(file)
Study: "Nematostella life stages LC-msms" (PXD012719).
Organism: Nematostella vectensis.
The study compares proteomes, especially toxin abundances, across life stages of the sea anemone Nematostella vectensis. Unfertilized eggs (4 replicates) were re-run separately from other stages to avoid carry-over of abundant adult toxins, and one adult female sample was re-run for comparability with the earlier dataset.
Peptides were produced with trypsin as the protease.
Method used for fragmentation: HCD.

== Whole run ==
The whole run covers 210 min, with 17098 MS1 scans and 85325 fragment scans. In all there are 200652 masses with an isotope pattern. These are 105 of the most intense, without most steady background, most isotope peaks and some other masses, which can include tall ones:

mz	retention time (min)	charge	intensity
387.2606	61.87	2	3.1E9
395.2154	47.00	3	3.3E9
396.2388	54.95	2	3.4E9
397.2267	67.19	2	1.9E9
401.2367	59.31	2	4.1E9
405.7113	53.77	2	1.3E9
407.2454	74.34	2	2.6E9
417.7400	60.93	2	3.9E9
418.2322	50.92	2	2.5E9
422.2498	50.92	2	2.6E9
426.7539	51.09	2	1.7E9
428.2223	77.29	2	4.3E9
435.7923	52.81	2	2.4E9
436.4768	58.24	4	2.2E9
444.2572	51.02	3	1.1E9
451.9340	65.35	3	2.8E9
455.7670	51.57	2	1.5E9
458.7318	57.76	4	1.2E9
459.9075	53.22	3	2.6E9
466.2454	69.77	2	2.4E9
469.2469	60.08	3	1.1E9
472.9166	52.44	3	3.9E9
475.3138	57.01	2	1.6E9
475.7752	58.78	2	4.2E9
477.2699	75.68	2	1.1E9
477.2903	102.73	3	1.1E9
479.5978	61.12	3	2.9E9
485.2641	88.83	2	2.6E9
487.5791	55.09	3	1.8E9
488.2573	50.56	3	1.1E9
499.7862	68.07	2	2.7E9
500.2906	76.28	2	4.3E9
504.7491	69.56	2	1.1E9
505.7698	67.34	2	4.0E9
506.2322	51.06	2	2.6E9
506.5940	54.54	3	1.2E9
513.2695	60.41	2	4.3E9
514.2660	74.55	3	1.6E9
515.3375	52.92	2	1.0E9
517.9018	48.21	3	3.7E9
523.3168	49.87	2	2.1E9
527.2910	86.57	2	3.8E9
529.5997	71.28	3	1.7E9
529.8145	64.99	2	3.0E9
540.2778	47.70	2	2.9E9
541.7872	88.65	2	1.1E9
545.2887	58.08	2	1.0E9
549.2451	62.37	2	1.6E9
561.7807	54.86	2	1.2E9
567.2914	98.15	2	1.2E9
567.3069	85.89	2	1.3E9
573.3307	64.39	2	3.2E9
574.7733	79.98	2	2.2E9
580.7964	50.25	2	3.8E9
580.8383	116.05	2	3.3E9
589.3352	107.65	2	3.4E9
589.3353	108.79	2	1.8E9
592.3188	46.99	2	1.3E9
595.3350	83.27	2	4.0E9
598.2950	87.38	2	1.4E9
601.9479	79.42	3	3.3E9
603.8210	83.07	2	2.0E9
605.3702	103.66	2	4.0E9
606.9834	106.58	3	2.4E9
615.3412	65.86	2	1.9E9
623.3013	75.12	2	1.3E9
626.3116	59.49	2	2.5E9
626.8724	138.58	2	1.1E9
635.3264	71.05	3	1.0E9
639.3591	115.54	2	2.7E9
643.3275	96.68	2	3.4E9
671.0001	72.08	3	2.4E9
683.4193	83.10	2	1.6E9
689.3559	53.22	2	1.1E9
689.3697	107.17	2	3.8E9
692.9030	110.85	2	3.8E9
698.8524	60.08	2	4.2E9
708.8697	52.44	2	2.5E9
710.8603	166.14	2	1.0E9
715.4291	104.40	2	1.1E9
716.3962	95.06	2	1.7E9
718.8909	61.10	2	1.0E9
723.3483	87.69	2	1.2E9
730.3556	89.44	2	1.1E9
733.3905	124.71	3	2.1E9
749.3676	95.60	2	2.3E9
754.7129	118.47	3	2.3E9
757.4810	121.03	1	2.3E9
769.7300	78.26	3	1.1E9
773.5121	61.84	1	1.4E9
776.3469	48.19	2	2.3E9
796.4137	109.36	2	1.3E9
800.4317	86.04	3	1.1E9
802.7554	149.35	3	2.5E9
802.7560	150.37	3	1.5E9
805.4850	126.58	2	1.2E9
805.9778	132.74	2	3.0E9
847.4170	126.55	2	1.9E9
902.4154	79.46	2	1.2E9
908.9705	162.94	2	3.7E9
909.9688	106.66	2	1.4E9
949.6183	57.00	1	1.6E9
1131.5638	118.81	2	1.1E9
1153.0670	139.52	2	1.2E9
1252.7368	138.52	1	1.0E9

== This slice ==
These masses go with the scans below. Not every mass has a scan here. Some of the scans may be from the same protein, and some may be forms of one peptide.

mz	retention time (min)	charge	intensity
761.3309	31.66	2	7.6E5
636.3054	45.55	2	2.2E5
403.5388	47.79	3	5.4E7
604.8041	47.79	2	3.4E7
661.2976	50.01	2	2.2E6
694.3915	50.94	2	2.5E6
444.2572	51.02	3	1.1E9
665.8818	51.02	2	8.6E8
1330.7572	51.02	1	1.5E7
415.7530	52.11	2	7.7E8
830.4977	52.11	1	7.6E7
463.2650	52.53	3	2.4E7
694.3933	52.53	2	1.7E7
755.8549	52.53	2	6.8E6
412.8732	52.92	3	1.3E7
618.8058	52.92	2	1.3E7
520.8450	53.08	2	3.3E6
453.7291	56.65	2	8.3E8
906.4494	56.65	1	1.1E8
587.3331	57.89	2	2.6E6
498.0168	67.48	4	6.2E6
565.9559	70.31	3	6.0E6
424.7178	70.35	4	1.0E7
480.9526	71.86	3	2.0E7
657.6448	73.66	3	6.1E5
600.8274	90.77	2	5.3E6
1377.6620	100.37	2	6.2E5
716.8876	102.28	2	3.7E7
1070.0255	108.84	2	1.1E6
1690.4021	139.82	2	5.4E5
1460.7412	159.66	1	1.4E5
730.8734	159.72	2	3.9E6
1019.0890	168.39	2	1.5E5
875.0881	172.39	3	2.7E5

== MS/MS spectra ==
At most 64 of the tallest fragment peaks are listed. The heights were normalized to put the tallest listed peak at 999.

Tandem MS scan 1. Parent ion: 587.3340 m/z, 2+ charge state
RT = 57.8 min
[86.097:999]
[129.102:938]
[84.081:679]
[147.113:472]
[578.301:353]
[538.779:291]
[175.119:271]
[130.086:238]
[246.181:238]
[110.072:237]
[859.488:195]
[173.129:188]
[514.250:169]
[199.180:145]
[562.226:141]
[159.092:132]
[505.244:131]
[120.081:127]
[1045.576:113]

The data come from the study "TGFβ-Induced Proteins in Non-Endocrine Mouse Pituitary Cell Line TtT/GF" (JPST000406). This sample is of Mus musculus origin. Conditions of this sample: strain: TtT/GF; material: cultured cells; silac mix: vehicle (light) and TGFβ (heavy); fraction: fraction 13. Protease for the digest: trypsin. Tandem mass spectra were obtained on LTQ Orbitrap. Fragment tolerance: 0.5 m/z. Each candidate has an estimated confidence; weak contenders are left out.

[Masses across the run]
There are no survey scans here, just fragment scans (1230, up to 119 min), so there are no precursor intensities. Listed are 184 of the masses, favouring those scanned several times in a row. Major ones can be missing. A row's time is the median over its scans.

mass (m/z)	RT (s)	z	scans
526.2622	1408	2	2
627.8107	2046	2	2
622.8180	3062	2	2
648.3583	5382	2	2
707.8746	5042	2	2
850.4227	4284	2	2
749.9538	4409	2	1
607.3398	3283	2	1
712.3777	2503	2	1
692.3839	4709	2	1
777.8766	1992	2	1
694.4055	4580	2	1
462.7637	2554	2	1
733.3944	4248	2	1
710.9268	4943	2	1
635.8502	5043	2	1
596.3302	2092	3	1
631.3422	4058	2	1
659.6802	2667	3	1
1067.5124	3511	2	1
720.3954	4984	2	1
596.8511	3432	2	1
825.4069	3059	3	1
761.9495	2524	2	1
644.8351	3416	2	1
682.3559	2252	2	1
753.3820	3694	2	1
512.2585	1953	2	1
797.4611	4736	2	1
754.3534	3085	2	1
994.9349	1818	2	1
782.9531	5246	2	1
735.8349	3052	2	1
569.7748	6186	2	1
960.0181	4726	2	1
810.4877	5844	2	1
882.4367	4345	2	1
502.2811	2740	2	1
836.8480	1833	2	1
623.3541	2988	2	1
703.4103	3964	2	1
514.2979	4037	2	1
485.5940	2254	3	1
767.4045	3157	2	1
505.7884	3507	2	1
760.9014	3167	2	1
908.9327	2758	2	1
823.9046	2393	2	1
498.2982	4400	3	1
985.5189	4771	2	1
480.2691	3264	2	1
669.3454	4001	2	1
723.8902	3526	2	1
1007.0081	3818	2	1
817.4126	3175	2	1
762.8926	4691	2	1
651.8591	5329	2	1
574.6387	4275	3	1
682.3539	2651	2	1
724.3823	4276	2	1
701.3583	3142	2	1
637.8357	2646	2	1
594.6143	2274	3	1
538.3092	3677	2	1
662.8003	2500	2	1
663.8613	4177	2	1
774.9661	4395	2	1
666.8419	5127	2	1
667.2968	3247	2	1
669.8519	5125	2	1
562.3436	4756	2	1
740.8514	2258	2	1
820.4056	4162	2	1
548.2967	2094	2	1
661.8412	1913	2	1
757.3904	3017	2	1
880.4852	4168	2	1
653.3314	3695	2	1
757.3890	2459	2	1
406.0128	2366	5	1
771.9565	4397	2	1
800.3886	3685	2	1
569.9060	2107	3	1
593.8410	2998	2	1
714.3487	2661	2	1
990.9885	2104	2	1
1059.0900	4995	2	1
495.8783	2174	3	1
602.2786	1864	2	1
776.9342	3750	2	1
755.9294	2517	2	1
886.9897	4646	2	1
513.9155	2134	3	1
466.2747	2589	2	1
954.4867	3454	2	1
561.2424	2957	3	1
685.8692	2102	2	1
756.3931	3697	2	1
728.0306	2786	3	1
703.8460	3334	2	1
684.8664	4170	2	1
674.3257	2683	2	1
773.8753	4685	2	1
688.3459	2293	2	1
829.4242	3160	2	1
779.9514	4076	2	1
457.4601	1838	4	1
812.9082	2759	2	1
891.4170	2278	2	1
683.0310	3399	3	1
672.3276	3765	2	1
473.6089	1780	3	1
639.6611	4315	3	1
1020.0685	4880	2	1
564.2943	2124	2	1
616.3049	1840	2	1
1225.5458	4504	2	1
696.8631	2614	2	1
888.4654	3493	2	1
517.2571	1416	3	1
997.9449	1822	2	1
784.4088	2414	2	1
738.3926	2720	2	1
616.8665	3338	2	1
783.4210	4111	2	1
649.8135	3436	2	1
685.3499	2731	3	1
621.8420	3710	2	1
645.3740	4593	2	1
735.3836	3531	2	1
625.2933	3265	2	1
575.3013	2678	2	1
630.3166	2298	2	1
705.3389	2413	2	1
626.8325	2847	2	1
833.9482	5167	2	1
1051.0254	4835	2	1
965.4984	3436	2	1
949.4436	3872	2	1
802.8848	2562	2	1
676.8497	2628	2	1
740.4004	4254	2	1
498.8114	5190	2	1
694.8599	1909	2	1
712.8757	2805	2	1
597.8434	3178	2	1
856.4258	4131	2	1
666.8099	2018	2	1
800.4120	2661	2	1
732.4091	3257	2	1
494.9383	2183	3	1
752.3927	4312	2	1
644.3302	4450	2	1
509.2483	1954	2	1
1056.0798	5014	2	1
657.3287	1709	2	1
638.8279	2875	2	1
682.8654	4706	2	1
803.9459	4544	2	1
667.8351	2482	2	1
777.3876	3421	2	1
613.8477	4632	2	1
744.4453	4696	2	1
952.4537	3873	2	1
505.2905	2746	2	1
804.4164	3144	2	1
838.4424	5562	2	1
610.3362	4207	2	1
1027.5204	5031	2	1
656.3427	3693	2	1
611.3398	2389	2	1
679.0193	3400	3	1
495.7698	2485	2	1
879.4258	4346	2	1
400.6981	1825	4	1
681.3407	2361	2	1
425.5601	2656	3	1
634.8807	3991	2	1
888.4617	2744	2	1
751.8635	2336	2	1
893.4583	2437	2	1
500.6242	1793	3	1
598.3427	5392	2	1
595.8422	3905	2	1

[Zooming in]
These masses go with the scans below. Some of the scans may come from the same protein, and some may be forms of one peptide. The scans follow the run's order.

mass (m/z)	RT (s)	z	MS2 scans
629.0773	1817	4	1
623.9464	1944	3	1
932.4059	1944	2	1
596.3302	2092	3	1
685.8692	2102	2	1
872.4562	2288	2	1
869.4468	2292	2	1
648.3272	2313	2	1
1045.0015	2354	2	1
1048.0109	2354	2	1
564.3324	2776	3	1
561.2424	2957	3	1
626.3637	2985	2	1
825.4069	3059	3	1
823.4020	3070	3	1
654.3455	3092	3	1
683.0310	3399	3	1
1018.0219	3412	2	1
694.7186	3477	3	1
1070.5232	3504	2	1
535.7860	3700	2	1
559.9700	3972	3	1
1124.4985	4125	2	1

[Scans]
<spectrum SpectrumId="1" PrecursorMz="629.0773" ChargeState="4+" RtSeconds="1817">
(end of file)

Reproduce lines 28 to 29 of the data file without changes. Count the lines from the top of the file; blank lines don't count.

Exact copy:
466.2454	69.77	2	2.4E9
469.2469	60.08	3	1.1E9